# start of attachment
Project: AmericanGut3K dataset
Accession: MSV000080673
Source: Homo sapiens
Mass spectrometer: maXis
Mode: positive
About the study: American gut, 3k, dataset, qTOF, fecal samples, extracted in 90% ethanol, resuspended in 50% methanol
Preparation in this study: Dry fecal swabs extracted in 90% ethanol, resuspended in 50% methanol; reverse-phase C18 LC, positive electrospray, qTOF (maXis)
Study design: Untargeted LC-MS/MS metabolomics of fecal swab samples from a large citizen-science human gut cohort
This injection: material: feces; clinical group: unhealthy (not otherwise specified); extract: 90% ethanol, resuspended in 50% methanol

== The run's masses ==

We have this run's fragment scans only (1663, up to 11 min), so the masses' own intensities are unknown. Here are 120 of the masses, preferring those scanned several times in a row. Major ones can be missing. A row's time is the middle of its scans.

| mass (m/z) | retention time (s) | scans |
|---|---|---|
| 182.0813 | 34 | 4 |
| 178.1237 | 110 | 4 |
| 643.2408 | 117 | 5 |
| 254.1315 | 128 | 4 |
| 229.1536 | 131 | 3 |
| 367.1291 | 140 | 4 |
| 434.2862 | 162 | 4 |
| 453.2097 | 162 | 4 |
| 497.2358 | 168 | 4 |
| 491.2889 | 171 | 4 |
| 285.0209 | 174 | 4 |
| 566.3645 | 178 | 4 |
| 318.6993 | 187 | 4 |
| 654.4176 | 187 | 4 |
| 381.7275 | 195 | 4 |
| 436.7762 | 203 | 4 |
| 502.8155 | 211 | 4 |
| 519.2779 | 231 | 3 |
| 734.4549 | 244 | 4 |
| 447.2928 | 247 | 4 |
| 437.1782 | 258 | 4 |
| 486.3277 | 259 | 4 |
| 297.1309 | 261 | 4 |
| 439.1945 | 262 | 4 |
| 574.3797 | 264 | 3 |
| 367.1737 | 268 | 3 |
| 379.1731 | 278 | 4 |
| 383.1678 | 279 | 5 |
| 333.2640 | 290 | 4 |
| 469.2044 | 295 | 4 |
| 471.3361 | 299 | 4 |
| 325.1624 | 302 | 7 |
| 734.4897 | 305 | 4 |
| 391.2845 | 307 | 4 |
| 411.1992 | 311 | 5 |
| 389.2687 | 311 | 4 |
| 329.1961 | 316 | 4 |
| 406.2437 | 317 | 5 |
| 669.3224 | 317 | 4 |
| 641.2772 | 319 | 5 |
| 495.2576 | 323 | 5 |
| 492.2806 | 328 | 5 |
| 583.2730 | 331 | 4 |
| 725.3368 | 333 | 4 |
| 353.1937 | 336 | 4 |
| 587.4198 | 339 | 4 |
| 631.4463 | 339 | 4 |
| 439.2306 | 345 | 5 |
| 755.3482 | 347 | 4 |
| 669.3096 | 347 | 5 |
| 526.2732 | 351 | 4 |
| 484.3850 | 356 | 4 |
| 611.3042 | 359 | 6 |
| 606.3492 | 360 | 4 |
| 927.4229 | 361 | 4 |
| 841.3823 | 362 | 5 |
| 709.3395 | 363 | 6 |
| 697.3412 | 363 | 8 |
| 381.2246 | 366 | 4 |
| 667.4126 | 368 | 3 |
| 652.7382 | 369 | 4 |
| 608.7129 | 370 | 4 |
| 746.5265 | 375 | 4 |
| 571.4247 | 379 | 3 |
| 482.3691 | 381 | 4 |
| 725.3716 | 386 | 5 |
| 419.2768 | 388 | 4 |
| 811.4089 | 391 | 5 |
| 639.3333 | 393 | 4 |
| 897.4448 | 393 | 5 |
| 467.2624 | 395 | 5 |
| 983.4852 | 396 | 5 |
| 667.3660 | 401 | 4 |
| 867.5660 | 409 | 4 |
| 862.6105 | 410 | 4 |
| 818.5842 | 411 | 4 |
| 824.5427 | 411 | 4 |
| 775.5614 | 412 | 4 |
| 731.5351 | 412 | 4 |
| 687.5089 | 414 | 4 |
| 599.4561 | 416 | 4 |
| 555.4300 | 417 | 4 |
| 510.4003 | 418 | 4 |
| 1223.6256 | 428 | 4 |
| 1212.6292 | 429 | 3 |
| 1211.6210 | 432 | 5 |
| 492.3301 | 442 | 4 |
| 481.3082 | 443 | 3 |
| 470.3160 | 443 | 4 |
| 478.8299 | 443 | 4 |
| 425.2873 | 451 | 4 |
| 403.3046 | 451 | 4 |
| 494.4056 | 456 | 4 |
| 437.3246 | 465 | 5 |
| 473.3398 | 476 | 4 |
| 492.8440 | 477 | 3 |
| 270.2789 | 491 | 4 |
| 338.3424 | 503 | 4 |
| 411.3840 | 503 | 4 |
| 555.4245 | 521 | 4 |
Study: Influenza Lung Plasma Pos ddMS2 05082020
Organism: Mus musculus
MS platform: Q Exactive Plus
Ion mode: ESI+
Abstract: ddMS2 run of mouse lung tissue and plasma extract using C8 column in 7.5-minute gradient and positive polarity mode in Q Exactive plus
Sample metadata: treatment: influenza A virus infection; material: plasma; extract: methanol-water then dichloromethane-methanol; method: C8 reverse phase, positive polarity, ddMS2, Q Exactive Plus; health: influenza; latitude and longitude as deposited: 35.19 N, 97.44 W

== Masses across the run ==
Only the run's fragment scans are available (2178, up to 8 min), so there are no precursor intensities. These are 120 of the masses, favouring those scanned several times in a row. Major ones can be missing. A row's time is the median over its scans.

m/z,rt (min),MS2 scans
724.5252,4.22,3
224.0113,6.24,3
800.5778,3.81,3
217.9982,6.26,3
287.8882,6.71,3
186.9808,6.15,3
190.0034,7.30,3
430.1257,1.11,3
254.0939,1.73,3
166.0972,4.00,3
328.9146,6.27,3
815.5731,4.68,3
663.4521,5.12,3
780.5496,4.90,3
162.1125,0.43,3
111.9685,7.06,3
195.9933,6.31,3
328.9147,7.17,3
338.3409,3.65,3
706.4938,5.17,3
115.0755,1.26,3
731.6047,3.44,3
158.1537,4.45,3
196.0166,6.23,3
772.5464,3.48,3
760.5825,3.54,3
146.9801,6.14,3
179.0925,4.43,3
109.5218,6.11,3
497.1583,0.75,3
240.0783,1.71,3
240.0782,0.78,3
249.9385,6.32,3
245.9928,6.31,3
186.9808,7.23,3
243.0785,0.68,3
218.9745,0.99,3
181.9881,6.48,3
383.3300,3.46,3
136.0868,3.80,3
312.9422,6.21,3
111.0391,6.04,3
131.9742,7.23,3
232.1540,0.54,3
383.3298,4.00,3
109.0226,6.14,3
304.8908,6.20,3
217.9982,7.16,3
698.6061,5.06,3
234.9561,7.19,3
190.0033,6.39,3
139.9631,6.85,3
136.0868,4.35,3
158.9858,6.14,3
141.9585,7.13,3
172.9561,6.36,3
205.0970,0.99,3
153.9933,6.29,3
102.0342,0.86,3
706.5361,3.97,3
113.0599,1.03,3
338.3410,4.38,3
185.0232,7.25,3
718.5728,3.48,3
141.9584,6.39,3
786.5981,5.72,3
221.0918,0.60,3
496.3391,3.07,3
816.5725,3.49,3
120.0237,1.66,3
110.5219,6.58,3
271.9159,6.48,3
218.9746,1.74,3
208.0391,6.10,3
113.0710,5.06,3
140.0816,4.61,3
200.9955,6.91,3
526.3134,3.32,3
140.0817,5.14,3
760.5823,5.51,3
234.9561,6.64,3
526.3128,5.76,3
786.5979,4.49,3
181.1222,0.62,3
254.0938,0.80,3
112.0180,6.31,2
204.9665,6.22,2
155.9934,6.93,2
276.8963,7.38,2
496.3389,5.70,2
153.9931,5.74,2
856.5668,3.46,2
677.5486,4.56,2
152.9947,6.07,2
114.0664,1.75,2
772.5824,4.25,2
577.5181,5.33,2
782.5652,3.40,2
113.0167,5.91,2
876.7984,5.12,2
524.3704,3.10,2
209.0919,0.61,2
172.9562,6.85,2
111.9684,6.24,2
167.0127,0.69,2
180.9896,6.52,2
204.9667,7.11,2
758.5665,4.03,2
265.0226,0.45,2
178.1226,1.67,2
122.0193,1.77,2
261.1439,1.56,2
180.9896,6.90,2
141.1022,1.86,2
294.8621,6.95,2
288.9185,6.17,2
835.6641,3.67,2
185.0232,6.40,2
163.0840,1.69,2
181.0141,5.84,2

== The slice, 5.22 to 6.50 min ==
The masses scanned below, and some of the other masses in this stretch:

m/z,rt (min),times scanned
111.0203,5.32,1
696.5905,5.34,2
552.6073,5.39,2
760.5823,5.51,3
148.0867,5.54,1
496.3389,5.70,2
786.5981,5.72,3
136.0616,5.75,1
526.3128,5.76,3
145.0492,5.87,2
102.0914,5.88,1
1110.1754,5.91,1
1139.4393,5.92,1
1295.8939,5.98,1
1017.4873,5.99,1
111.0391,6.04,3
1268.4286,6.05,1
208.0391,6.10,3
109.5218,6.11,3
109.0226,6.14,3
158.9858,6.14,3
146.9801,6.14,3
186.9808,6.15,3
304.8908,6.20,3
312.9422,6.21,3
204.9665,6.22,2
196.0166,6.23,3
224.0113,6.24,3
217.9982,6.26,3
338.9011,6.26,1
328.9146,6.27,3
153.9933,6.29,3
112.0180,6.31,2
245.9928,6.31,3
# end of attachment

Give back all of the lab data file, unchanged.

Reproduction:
Project: AmericanGut3K dataset
Accession: MSV000080673
Source: Homo sapiens
Mass spectrometer: maXis
Mode: positive
About the study: American gut, 3k, dataset, qTOF, fecal samples, extracted in 90% ethanol, resuspended in 50% methanol
Preparation in this study: Dry fecal swabs extracted in 90% ethanol, resuspended in 50% methanol; reverse-phase C18 LC, positive electrospray, qTOF (maXis)
Study design: Untargeted LC-MS/MS metabolomics of fecal swab samples from a large citizen-science human gut cohort
This injection: material: feces; clinical group: unhealthy (not otherwise specified); extract: 90% ethanol, resuspended in 50% methanol

== The run's masses ==

We have this run's fragment scans only (1663, up to 11 min), so the masses' own intensities are unknown. Here are 120 of the masses, preferring those scanned several times in a row. Major ones can be missing. A row's time is the middle of its scans.

| mass (m/z) | retention time (s) | scans |
|---|---|---|
| 182.0813 | 34 | 4 |
| 178.1237 | 110 | 4 |
| 643.2408 | 117 | 5 |
| 254.1315 | 128 | 4 |
| 229.1536 | 131 | 3 |
| 367.1291 | 140 | 4 |
| 434.2862 | 162 | 4 |
| 453.2097 | 162 | 4 |
| 497.2358 | 168 | 4 |
| 491.2889 | 171 | 4 |
| 285.0209 | 174 | 4 |
| 566.3645 | 178 | 4 |
| 318.6993 | 187 | 4 |
| 654.4176 | 187 | 4 |
| 381.7275 | 195 | 4 |
| 436.7762 | 203 | 4 |
| 502.8155 | 211 | 4 |
| 519.2779 | 231 | 3 |
| 734.4549 | 244 | 4 |
| 447.2928 | 247 | 4 |
| 437.1782 | 258 | 4 |
| 486.3277 | 259 | 4 |
| 297.1309 | 261 | 4 |
| 439.1945 | 262 | 4 |
| 574.3797 | 264 | 3 |
| 367.1737 | 268 | 3 |
| 379.1731 | 278 | 4 |
| 383.1678 | 279 | 5 |
| 333.2640 | 290 | 4 |
| 469.2044 | 295 | 4 |
| 471.3361 | 299 | 4 |
| 325.1624 | 302 | 7 |
| 734.4897 | 305 | 4 |
| 391.2845 | 307 | 4 |
| 411.1992 | 311 | 5 |
| 389.2687 | 311 | 4 |
| 329.1961 | 316 | 4 |
| 406.2437 | 317 | 5 |
| 669.3224 | 317 | 4 |
| 641.2772 | 319 | 5 |
| 495.2576 | 323 | 5 |
| 492.2806 | 328 | 5 |
| 583.2730 | 331 | 4 |
| 725.3368 | 333 | 4 |
| 353.1937 | 336 | 4 |
| 587.4198 | 339 | 4 |
| 631.4463 | 339 | 4 |
| 439.2306 | 345 | 5 |
| 755.3482 | 347 | 4 |
| 669.3096 | 347 | 5 |
| 526.2732 | 351 | 4 |
| 484.3850 | 356 | 4 |
| 611.3042 | 359 | 6 |
| 606.3492 | 360 | 4 |
| 927.4229 | 361 | 4 |
| 841.3823 | 362 | 5 |
| 709.3395 | 363 | 6 |
| 697.3412 | 363 | 8 |
| 381.2246 | 366 | 4 |
| 667.4126 | 368 | 3 |
| 652.7382 | 369 | 4 |
| 608.7129 | 370 | 4 |
| 746.5265 | 375 | 4 |
| 571.4247 | 379 | 3 |
| 482.3691 | 381 | 4 |
| 725.3716 | 386 | 5 |
| 419.2768 | 388 | 4 |
| 811.4089 | 391 | 5 |
| 639.3333 | 393 | 4 |
| 897.4448 | 393 | 5 |
| 467.2624 | 395 | 5 |
| 983.4852 | 396 | 5 |
| 667.3660 | 401 | 4 |
| 867.5660 | 409 | 4 |
| 862.6105 | 410 | 4 |
| 818.5842 | 411 | 4 |
| 824.5427 | 411 | 4 |
| 775.5614 | 412 | 4 |
| 731.5351 | 412 | 4 |
| 687.5089 | 414 | 4 |
| 599.4561 | 416 | 4 |
| 555.4300 | 417 | 4 |
| 510.4003 | 418 | 4 |
| 1223.6256 | 428 | 4 |
| 1212.6292 | 429 | 3 |
| 1211.6210 | 432 | 5 |
| 492.3301 | 442 | 4 |
| 481.3082 | 443 | 3 |
| 470.3160 | 443 | 4 |
| 478.8299 | 443 | 4 |
| 425.2873 | 451 | 4 |
| 403.3046 | 451 | 4 |
| 494.4056 | 456 | 4 |
| 437.3246 | 465 | 5 |
| 473.3398 | 476 | 4 |
| 492.8440 | 477 | 3 |
| 270.2789 | 491 | 4 |
| 338.3424 | 503 | 4 |
| 411.3840 | 503 | 4 |
| 555.4245 | 521 | 4 |
Study: Influenza Lung Plasma Pos ddMS2 05082020
Organism: Mus musculus
MS platform: Q Exactive Plus
Ion mode: ESI+
Abstract: ddMS2 run of mouse lung tissue and plasma extract using C8 column in 7.5-minute gradient and positive polarity mode in Q Exactive plus
Sample metadata: treatment: influenza A virus infection; material: plasma; extract: methanol-water then dichloromethane-methanol; method: C8 reverse phase, positive polarity, ddMS2, Q Exactive Plus; health: influenza; latitude and longitude as deposited: 35.19 N, 97.44 W

== Masses across the run ==
Only the run's fragment scans are available (2178, up to 8 min), so there are no precursor intensities. These are 120 of the masses, favouring those scanned several times in a row. Major ones can be missing. A row's time is the median over its scans.

m/z,rt (min),MS2 scans
724.5252,4.22,3
224.0113,6.24,3
800.5778,3.81,3
217.9982,6.26,3
287.8882,6.71,3
186.9808,6.15,3
190.0034,7.30,3
430.1257,1.11,3
254.0939,1.73,3
166.0972,4.00,3
328.9146,6.27,3
815.5731,4.68,3
663.4521,5.12,3
780.5496,4.90,3
162.1125,0.43,3
111.9685,7.06,3
195.9933,6.31,3
328.9147,7.17,3
338.3409,3.65,3
706.4938,5.17,3
115.0755,1.26,3
731.6047,3.44,3
158.1537,4.45,3
196.0166,6.23,3
772.5464,3.48,3
760.5825,3.54,3
146.9801,6.14,3
179.0925,4.43,3
109.5218,6.11,3
497.1583,0.75,3
240.0783,1.71,3
240.0782,0.78,3
249.9385,6.32,3
245.9928,6.31,3
186.9808,7.23,3
243.0785,0.68,3
218.9745,0.99,3
181.9881,6.48,3
383.3300,3.46,3
136.0868,3.80,3
312.9422,6.21,3
111.0391,6.04,3
131.9742,7.23,3
232.1540,0.54,3
383.3298,4.00,3
109.0226,6.14,3
304.8908,6.20,3
217.9982,7.16,3
698.6061,5.06,3
234.9561,7.19,3
190.0033,6.39,3
139.9631,6.85,3
136.0868,4.35,3
158.9858,6.14,3
141.9585,7.13,3
172.9561,6.36,3
205.0970,0.99,3
153.9933,6.29,3
102.0342,0.86,3
706.5361,3.97,3
113.0599,1.03,3
338.3410,4.38,3
185.0232,7.25,3
718.5728,3.48,3
141.9584,6.39,3
786.5981,5.72,3
221.0918,0.60,3
496.3391,3.07,3
816.5725,3.49,3
120.0237,1.66,3
110.5219,6.58,3
271.9159,6.48,3
218.9746,1.74,3
208.0391,6.10,3
113.0710,5.06,3
140.0816,4.61,3
200.9955,6.91,3
526.3134,3.32,3
140.0817,5.14,3
760.5823,5.51,3
234.9561,6.64,3
526.3128,5.76,3
786.5979,4.49,3
181.1222,0.62,3
254.0938,0.80,3
112.0180,6.31,2
204.9665,6.22,2
155.9934,6.93,2
276.8963,7.38,2
496.3389,5.70,2
153.9931,5.74,2
856.5668,3.46,2
677.5486,4.56,2
152.9947,6.07,2
114.0664,1.75,2
772.5824,4.25,2
577.5181,5.33,2
782.5652,3.40,2
113.0167,5.91,2
876.7984,5.12,2
524.3704,3.10,2
209.0919,0.61,2
172.9562,6.85,2
111.9684,6.24,2
167.0127,0.69,2
180.9896,6.52,2
204.9667,7.11,2
758.5665,4.03,2
265.0226,0.45,2
178.1226,1.67,2
122.0193,1.77,2
261.1439,1.56,2
180.9896,6.90,2
141.1022,1.86,2
294.8621,6.95,2
288.9185,6.17,2
835.6641,3.67,2
185.0232,6.40,2
163.0840,1.69,2
181.0141,5.84,2

== The slice, 5.22 to 6.50 min ==
The masses scanned below, and some of the other masses in this stretch:

m/z,rt (min),times scanned
111.0203,5.32,1
696.5905,5.34,2
552.6073,5.39,2
760.5823,5.51,3
148.0867,5.54,1
496.3389,5.70,2
786.5981,5.72,3
136.0616,5.75,1
526.3128,5.76,3
145.0492,5.87,2
102.0914,5.88,1
1110.1754,5.91,1
1139.4393,5.92,1
1295.8939,5.98,1
1017.4873,5.99,1
111.0391,6.04,3
1268.4286,6.05,1
208.0391,6.10,3
109.5218,6.11,3
109.0226,6.14,3
158.9858,6.14,3
146.9801,6.14,3
186.9808,6.15,3
304.8908,6.20,3
312.9422,6.21,3
204.9665,6.22,2
196.0166,6.23,3
224.0113,6.24,3
217.9982,6.26,3
338.9011,6.26,1
328.9146,6.27,3
153.9933,6.29,3
112.0180,6.31,2
245.9928,6.31,3